June 23, 2015

Living the Yogi’s Life with Kino: A Week of Contentment.

KIno MacGregor

Daily assignments for living the yogi’s life with Kino MacGregor.

To check A Week of Self Reflection, click here

To check A Week of Acknowledgements, click here.

To check A Week of Internal Peace, click here.


1. Self-care.

When life is consuming in its busy-mess it can be hard to take time out for ourselves. When our bodies send us a signal of distress sometimes it’s easier to ignore it than to listen clearly. Today’s yogi assignment is self-care and it’s an important part of the yogi’s inner journey. Carving out time for practice, even just five minutes, is a statement of self-worth, a statement that says, “I am worth these five minutes of self-care.”

Take time to practice today and set up the whole foundation of the yogi’s life. Listen to a message from your body and make time to seek treatment for an ailment that you’ve been ignoring—take the first step down the road of healing today. Listen to your emotional body and set some boundaries to claim personal space or more free time. If you feel over-extended because you’ve taken on too much or if you’re feeling taken advantage of, self-care can mean taking your time back for yourself. If thee are things you need to get done that you’ve been avoiding, getting those things off your to-do list can feel like a burden lifting so you could knock odd some of those tasks today.


2. Shantih—peace.

I used to plan everything, stressing the small details on everything from a shopping list to my progress in asana, but then I realized that I could never ever control everything so why bother trying? It was a huge relief. It’s kind of exciting to accept that you cannot control everything, nor should you try. As long as you need to take care of all the moving karts, you will always limit yourself to experiences that you can dream up. The magic happens when you surrender, open your heart and mind to a power bigger than you can imagine.

When I find myself stressing or worrying I ask for that burden to be lifted off my heart. Today’s yogi assignment is Shantih, peace, and it’s especially for all you type A planners and control freaks like me. Tune in today and see what’s your biggest worry or stress and ask for that burden to be lifted, turn it over to God.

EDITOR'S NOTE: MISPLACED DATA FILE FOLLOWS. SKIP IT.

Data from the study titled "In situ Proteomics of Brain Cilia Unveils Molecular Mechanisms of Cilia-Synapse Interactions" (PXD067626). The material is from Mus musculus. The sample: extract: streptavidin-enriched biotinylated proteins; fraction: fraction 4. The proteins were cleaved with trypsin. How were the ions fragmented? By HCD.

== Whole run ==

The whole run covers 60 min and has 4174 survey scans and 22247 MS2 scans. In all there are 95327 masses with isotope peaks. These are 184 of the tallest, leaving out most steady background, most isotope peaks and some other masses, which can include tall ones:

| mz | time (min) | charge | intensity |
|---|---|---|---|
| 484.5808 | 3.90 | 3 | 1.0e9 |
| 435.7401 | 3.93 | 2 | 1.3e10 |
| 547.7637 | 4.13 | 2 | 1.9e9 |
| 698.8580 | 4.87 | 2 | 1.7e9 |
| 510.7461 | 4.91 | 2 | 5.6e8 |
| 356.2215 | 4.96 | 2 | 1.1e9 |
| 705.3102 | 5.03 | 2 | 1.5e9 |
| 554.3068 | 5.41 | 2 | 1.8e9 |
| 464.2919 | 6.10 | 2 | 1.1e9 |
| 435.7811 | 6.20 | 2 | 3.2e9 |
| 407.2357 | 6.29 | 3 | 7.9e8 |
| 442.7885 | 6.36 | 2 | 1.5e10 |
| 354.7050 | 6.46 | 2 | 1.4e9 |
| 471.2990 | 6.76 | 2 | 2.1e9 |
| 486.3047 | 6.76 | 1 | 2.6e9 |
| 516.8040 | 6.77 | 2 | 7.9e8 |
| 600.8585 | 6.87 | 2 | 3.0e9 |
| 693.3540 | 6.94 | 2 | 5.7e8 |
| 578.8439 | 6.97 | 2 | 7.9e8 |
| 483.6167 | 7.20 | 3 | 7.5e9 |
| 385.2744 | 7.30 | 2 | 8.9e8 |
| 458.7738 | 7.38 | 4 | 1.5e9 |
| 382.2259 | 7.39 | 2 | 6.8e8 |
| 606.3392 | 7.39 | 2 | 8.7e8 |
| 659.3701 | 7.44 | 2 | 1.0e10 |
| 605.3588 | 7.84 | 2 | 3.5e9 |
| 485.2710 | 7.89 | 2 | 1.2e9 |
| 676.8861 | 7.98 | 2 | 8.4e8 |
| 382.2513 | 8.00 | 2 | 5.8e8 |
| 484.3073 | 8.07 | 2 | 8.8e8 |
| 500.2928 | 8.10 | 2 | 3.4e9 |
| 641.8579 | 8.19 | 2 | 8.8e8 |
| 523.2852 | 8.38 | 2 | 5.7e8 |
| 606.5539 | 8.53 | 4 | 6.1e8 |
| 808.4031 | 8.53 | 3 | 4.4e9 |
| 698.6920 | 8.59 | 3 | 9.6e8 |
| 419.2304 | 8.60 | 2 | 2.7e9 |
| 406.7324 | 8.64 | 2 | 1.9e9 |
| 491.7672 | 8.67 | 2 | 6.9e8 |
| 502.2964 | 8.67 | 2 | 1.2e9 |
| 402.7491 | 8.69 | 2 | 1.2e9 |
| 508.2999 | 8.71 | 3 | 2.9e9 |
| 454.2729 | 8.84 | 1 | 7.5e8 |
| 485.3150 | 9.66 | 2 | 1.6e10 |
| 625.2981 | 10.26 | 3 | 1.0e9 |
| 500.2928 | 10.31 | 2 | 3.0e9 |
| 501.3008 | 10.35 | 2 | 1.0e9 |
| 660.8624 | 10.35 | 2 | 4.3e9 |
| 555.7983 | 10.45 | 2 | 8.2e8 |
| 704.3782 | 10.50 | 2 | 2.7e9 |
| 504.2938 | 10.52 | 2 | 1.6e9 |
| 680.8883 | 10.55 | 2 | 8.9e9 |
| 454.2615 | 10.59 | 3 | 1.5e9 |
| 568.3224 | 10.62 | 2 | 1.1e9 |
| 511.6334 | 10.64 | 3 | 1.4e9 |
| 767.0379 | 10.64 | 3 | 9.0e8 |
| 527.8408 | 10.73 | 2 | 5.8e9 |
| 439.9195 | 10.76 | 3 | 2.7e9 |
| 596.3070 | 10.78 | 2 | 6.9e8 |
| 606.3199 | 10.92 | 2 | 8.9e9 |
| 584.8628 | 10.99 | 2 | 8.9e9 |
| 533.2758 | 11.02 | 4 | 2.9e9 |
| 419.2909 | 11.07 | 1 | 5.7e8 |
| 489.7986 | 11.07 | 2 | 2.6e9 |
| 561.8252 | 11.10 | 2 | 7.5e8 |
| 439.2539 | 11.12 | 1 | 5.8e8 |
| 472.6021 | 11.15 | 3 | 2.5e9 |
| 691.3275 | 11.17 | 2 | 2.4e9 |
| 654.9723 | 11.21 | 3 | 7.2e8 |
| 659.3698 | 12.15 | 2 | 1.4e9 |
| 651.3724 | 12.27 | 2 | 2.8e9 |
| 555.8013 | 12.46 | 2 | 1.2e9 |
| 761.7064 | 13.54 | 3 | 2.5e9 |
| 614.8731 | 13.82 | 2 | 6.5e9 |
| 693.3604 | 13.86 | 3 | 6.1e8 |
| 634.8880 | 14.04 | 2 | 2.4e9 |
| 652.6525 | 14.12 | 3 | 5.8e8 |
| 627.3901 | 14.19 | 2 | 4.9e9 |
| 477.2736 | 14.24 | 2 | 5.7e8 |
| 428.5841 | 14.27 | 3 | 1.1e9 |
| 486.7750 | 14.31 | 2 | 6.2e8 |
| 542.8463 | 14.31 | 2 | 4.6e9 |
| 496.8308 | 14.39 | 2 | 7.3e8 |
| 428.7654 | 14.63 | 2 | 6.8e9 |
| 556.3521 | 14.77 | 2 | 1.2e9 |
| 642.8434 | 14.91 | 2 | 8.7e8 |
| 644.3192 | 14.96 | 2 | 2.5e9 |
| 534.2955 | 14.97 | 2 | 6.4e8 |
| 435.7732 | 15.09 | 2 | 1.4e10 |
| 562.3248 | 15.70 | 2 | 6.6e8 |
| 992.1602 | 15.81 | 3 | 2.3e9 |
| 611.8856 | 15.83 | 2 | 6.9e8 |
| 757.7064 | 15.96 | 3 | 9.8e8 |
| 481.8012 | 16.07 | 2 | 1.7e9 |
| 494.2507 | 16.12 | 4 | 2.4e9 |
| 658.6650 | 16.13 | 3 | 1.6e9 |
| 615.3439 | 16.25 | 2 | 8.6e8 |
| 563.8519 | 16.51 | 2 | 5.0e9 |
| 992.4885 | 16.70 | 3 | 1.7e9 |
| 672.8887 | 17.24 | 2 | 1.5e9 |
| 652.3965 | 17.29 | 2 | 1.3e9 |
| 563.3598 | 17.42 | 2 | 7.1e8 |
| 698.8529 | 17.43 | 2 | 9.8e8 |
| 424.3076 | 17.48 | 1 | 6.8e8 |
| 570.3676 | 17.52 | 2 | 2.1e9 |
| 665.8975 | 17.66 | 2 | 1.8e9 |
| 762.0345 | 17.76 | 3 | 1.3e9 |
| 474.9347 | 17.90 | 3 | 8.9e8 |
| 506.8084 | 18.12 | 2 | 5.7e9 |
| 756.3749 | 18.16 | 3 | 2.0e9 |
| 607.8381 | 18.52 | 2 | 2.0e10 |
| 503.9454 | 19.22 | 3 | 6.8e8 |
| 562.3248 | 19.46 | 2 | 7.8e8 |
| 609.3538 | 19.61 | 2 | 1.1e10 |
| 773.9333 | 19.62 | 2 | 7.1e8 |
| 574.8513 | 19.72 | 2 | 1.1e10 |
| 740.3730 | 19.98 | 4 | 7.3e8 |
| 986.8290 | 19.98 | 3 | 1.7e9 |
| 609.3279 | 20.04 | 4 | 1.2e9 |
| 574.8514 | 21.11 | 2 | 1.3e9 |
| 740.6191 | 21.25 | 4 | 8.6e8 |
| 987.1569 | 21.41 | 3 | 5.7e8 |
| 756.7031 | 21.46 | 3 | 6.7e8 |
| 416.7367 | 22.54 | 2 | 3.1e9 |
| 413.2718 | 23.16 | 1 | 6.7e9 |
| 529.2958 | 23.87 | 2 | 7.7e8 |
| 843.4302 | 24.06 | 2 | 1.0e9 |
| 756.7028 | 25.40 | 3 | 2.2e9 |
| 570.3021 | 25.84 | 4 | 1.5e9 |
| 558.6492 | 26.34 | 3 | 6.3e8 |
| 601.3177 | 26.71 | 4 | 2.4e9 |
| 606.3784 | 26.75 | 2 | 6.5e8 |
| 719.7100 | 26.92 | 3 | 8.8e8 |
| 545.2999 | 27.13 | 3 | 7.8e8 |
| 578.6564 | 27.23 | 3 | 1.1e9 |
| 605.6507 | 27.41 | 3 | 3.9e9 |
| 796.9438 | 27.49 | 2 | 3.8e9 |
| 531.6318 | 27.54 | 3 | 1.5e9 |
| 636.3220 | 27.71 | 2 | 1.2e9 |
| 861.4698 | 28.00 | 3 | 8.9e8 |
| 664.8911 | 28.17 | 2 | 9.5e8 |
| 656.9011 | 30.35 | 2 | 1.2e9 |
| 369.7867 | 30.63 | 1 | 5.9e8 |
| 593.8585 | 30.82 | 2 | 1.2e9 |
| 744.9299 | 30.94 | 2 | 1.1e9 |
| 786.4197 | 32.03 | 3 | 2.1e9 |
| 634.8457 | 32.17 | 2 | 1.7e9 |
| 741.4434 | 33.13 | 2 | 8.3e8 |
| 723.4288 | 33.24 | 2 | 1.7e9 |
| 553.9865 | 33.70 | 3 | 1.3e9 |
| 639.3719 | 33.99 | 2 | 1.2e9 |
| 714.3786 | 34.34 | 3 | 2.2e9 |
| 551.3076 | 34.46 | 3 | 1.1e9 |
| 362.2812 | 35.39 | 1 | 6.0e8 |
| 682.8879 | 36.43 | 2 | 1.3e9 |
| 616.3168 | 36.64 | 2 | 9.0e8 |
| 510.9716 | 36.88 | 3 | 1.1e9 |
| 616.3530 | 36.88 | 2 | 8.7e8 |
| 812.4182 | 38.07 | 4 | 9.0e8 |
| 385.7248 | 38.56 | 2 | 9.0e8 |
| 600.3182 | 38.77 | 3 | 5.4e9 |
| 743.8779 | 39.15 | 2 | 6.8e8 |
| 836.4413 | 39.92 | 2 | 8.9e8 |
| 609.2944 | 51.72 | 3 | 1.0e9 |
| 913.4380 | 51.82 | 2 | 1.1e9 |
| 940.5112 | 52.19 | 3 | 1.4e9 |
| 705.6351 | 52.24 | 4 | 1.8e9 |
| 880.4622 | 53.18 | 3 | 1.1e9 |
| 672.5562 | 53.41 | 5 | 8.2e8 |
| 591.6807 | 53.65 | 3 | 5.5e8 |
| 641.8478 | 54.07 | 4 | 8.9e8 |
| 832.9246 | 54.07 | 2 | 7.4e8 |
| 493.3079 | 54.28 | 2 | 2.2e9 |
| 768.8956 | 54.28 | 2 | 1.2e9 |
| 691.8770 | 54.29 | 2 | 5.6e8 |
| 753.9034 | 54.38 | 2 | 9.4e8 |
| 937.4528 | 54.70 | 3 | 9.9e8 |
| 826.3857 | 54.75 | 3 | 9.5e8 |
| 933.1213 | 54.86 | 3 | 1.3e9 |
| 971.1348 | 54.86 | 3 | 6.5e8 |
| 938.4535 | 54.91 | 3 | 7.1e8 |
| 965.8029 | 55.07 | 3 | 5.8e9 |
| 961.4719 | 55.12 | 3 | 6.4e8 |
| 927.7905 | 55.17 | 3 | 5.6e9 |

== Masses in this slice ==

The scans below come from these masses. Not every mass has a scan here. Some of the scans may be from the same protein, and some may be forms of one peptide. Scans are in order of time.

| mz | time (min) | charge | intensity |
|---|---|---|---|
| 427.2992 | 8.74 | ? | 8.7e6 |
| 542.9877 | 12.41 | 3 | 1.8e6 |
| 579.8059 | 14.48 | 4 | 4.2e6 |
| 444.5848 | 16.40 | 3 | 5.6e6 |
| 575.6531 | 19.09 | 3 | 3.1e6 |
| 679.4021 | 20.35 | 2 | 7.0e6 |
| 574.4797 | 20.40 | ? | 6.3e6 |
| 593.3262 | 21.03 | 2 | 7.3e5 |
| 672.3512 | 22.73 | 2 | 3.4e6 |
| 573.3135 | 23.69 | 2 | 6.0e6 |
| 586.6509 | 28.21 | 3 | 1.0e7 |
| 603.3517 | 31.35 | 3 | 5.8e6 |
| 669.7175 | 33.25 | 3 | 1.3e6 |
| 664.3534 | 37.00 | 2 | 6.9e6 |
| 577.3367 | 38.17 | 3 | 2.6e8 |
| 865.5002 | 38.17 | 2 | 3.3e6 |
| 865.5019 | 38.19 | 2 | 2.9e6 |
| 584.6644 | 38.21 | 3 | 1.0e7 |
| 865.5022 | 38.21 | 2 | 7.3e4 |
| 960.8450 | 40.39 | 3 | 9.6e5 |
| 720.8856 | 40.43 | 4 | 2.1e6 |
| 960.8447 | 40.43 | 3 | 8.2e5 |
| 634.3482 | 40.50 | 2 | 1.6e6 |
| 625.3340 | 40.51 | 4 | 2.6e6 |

No amount of worrying or stressing is going to change the situation. Rest in the knowledge that you are experiencing exactly what you should be. You don’t need to manufacture or force yourself to be different, all is good and whole and perfect just as it is. Let go and open your heart and mind to a transcendent peace. Because you can either make peace with yourself and your world right now or even when you get to your biggest life goals they will leave you empty.


3. Mudita—joy.

No one can ever take your place in the world. No one can ever replace the unique contribution that you have to make to the powerful play of life. When you see someone with the exact success that you dream of it’s easy to cave into jealousy and let the belief in your unworthiness make you bitter. But choose the higher ground, follow the yogi’s life and choose joy, Mudita in Sanskrit, and unlock the keys to true success.

Patanjali’s Yoga Sutras say that the yogi must cultivate the attitude of joy in the presence of those who are happy and successful. Joy, like love, never ends—the more you give it to the world the more there is to go around.

Today your yogi assignment is to go out and bring joy to the world. Smile at people, tell them a joke and share laughter, tickle someone, do something silly, laugh at yourself. Share with the world that, what brings you joy or turn negativity around and offer a prayer of joy to someone you are a little jealous of. It’s humbling to see how hard it is to wish someone joy if we are feeling jealousy towards them. But offering joyful wishes to others only brings more joy into the world. Give all the joy away and it will multiply around you. Fill your heart up so much that there is no way you won’t get all the success that you want because, actually, you’ll already have it in the bundles of joy that are dancing in your spirit.


4. Respect.

It’s too easy to judge others by their outward appearances and come to conclusion about them based on what we see at first glance. It’s too easy to react based on assumptions that stem from our own insecurities. Today’s yogi assignment is respect.

In the Yoga Sutras, Patanjali says that we must develop respect for the gift of the practice and turn up on our mats with sincerity, with humble hearts devoted to the spiritual journey.